A “spoke” in Saturn’s rings. Taken by Cassini Sept 22, 2009.
Okay, a lot of you already know I really like processing images, a lot. So I’ve been going through some of Cassini’s earlier images, and looking for images that put Saturn’s rings in the spotlight! The one above is one such image. I shared it on Twitter, thinking it was refraction of sunlight in the rings. But it turns out that what you see in the above image is actually a “spoke”, as pointed out by my friend and fellow image processor Ian Regan on Twitter. So I figured, what better than my first blog post being on something I’m not really familiar with?! So, let’s talk about these weird things called spokes!
Turns out that spokes occur in in Saturn’s B-ring (like in the above image), and were first seen in Saturn’s rings by the Voyagers about 30 years ago. In fact, there’s some incredibly neat footage showing these spokes move along Saturn’s rings, both from Cassini as well as Voyager 1, which you can find (and should check out) in this article by planetary scientist Emily Lakdawalla. Anyway, they’re called spokes because they look like spokes on a wheel. The weird thing about spokes is that they move at constant speeds. If they were caused by the particles in Saturn’s rings, this would not be the case because the particles in Saturn’s rings obey Kepler’s laws of motion, such that the force of gravity decreases with the square of distance from the source (in this case, Saturn), hence those further away would move less quickly than those closer in (just like the planets about the Sun). So these spokes should kinda fade out due to the Keplerian orbits of the particles in Saturn’s rings, if they were caused by the particles in Saturn’s rings. So it can’t be from particles in the ring; instead, it’s due to particles that are electrically charged, and as such, are affected by Saturn’s magnetic field!
Turns out that for some reason, dust particles become electrically charged and elevated from the ring disk, and then follow Saturn’s magnetic field at nearly constant speeds. And recent data suggests these dust particles may actually be made entirely of ice, as stated by science journalist Nancy Atkinson. If light is backscattered by these particles, the spokes appear dark; if light is forward scattered, they appear light. What’s more is that this phenomenon seems to occur seasonally during the equinoxes throughout Saturn’s nearly 30-year-orbit about the Sun. And it looks like the spokes tend to appear in areas where the rings are rotating outward from Saturn’s shadow, as described in this article from NASA JPL (then, in the above image, the rings must be rotating from right to left). As much as we’ve learned about spokes and how they form, the mechanism for the phenomenon still remains a mystery.
So, it turned out the image I processed wasn’t exhibiting refraction of sunlight after all. But then, does refraction in the rings ever happen? Yes, all the time! They are ice particles, after all. But the effect that I’m about to discuss with you isn’t refraction of sunlight, but rather, the opposition effect. Here’s an image taken by Cassini on June 12, 2007, that I processed:
Rainbow-like feature due in Saturn’s rings. Taken by Cassini on June 12, 2007.
See that rainbow-like feature, right out at the edge of the A-ring near the Encke Gap? That’s due to the opposition effect. You can read a quick summary about it here, but let me explain it further. What this means is that the Cassini Spacecraft had the Sun directly behind it with respect to that bright point in the rings; because of this, that area looks brighter because Cassini can’t see the shadows created by those ring particles—they are directly sunlit, and therefore the shadows are behind those particles, hidden from Cassini’s view. Those further out from that brightened spot, however, do start showing shadows, which is why this effect decreases circularly from that bright spot. But wait! Why does it look like a rainbow? Well, the image I processed is put together from images taken by Cassini in the red, green, and blue filters. Since Cassini is moving (and so are the rings), even though it takes images pretty fast, the spot will have moved slightly in each frame (so will the entire planet, making alignment one of the many difficulties of image processing!) Here’s a GIF I put together of the frames I used (cropped a bit to make it easier to see the spot) so you can watch as the spot moves from left to right in the images taken in the blue filter, in the green filter, and finally, in the red filter:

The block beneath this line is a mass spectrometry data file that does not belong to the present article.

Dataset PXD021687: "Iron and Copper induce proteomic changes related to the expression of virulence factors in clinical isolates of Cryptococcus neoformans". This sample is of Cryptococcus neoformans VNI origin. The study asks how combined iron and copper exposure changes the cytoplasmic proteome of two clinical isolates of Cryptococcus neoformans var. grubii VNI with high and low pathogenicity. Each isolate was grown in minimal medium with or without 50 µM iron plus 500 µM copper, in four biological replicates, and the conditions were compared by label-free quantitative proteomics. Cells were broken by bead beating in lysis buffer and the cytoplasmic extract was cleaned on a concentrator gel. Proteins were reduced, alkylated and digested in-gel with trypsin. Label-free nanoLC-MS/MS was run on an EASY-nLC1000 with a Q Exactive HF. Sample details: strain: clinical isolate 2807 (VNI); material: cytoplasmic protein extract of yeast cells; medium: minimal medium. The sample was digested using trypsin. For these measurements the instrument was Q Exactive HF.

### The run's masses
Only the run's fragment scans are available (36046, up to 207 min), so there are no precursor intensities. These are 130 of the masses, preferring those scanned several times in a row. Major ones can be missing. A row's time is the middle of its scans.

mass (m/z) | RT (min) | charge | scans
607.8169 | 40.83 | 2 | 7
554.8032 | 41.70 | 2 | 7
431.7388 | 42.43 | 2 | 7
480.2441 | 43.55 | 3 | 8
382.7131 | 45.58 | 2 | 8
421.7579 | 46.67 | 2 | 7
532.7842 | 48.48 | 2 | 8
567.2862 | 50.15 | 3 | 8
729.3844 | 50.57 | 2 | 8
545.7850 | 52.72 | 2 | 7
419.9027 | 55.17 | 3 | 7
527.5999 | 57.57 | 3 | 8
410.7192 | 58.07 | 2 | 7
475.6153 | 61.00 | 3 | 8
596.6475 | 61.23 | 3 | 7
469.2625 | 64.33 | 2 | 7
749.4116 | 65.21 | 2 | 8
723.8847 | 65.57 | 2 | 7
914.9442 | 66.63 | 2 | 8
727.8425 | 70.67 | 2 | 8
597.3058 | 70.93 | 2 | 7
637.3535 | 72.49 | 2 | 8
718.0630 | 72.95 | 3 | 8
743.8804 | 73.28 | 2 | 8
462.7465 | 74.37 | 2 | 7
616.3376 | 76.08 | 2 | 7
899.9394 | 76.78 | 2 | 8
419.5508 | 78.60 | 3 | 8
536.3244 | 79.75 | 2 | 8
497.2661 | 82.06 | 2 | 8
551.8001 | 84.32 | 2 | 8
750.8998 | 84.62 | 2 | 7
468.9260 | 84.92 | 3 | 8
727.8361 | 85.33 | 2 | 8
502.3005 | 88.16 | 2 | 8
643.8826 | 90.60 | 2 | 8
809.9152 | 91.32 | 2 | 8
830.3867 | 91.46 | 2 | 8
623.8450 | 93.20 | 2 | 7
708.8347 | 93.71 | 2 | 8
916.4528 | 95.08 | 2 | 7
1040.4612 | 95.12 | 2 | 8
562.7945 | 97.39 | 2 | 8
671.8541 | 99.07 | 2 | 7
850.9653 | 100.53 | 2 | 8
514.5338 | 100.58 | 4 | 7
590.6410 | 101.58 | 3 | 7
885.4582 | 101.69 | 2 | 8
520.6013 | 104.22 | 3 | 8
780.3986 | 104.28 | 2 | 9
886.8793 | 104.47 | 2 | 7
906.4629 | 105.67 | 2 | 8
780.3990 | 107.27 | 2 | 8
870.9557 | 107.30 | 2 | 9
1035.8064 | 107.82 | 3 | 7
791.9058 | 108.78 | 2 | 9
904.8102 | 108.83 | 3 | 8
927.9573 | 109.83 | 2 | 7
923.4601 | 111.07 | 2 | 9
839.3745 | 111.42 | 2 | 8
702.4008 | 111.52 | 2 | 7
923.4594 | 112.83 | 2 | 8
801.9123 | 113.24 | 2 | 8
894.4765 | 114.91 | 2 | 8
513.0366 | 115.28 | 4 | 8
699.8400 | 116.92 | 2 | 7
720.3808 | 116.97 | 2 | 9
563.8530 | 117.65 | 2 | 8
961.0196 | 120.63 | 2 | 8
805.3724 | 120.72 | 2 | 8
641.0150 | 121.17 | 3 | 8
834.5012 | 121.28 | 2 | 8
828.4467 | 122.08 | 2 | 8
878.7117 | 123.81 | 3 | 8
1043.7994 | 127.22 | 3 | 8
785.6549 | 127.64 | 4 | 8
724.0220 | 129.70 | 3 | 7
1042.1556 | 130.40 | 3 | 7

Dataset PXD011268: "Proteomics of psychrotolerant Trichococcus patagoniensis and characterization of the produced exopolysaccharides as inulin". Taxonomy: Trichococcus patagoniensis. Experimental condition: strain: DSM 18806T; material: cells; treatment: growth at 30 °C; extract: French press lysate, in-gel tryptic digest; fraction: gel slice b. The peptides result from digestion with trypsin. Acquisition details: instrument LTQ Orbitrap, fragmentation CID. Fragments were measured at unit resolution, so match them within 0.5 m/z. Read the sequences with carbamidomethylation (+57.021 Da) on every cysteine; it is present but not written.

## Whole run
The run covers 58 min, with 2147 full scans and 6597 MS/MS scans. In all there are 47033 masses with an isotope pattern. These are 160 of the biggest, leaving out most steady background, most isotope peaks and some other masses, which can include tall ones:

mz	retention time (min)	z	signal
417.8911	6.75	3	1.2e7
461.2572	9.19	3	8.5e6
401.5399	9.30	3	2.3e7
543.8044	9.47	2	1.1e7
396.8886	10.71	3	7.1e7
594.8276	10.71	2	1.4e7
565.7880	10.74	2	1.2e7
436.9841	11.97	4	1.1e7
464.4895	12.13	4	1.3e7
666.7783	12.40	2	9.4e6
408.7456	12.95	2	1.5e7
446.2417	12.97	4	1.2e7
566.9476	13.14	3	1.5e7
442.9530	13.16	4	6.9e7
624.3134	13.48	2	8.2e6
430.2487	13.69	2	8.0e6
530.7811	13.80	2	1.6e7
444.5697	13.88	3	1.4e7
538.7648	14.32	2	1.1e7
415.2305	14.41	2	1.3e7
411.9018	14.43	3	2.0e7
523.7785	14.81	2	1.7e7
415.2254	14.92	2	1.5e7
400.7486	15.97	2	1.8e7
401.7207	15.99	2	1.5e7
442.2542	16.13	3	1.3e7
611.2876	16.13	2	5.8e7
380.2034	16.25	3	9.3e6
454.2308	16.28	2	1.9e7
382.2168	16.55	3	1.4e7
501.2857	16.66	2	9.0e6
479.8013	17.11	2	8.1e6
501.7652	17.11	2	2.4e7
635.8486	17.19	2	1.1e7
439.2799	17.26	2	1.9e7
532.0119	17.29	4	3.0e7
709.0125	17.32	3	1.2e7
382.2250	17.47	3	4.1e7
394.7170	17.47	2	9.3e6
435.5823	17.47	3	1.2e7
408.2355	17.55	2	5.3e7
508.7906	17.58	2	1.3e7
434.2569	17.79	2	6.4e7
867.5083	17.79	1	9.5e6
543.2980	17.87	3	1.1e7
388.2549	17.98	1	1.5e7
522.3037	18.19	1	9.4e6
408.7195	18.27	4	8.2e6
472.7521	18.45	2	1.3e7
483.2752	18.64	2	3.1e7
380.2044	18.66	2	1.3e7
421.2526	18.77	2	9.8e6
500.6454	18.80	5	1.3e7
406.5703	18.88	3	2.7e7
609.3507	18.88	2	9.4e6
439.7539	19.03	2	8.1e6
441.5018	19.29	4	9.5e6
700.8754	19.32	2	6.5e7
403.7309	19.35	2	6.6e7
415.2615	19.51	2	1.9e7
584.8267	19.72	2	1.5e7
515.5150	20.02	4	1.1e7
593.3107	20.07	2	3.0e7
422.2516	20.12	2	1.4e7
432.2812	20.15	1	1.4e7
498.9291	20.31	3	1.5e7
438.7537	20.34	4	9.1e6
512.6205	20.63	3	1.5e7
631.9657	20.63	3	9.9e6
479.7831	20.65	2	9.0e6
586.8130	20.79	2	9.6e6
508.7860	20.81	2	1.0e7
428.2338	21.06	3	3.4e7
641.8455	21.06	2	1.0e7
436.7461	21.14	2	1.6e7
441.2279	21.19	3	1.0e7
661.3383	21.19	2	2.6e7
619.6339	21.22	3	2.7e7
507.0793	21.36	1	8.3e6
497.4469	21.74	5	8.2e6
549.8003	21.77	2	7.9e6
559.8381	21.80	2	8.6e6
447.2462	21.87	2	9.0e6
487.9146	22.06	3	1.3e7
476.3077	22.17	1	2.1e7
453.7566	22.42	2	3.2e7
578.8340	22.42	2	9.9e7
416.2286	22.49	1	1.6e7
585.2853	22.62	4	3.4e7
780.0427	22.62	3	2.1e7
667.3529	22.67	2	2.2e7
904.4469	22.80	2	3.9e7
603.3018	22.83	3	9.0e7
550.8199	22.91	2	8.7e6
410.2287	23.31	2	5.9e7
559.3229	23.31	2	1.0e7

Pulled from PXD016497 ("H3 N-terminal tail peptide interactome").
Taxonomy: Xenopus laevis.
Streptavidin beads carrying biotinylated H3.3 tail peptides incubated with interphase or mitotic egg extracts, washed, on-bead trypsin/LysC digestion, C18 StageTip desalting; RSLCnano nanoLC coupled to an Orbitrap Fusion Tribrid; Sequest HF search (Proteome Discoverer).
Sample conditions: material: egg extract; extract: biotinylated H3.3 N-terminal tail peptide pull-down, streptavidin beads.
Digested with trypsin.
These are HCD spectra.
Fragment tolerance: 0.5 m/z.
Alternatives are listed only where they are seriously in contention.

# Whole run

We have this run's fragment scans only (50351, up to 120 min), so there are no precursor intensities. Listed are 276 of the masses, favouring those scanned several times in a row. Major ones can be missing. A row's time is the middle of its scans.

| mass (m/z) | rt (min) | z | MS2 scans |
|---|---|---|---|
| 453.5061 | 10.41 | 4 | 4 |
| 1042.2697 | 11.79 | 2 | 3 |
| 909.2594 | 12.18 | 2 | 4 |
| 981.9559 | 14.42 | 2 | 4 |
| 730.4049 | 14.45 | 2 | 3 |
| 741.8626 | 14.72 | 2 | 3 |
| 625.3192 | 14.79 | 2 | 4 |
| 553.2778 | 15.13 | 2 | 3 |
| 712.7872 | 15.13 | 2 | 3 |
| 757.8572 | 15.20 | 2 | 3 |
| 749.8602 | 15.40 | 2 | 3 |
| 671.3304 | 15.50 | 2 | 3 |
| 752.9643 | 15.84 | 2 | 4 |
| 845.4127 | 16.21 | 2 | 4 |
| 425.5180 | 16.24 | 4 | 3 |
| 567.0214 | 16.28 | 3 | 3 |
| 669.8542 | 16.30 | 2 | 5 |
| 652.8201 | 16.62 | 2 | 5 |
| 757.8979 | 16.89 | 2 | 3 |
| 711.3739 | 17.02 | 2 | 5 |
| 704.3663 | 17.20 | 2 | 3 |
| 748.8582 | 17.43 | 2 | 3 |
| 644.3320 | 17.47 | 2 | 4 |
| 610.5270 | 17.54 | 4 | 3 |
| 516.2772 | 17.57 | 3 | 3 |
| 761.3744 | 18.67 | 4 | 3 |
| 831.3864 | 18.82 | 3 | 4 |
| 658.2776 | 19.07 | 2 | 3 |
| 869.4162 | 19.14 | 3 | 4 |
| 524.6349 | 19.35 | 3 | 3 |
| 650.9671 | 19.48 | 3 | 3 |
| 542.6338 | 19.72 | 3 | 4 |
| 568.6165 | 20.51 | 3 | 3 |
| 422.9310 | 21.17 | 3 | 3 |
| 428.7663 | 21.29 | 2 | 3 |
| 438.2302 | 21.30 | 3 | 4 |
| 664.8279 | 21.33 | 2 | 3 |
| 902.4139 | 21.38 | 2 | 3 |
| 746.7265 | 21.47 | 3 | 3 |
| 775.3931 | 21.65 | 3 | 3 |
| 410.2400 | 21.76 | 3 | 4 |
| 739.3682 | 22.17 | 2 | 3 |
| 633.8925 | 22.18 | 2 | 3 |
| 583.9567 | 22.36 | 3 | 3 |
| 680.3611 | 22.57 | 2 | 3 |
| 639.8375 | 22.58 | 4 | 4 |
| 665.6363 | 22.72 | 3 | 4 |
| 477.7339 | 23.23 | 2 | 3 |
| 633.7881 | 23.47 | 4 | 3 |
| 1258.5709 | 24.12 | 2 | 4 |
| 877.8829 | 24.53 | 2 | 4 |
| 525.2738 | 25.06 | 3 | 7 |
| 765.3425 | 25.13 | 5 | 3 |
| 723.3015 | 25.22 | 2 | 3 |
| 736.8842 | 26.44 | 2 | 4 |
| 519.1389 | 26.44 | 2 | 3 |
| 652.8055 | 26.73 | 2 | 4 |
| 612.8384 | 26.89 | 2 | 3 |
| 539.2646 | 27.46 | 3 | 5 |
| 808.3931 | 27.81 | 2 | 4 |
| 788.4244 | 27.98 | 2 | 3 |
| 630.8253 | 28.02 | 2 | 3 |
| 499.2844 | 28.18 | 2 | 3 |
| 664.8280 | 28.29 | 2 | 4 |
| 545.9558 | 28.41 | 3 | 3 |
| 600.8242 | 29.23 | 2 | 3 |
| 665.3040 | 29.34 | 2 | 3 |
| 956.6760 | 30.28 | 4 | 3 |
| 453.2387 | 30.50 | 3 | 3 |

This is the reason we have a rainbow-like effect in the image! The blue data, green data, and red data in the bright spot are not aligned, so you get a rainbow effect. And notice that the blue was to the left, green center, and red to the right? Now look at my processed image, and you’ll see that indeed, the blue part of the rainbow is to the left, while the red is to the right!
Another reason for the opposition effect is owed to something known as coherent backscatter. This happens when light (or electromagnetic radiation) scatters through a medium in which it can scatter many times—like Saturn’s rings, because ice particles galore! So what ends up happening is that the light scatters back towards Cassini, but coherently—that is, the light waves amplify each other as opposed to canceling each other out, making the spot appear brighter.
In summary, we have a bunch of cool physics going on in every single image you see of Saturn, or any other planet, for that matter. In everything! And that’s what makes it all so fascinating!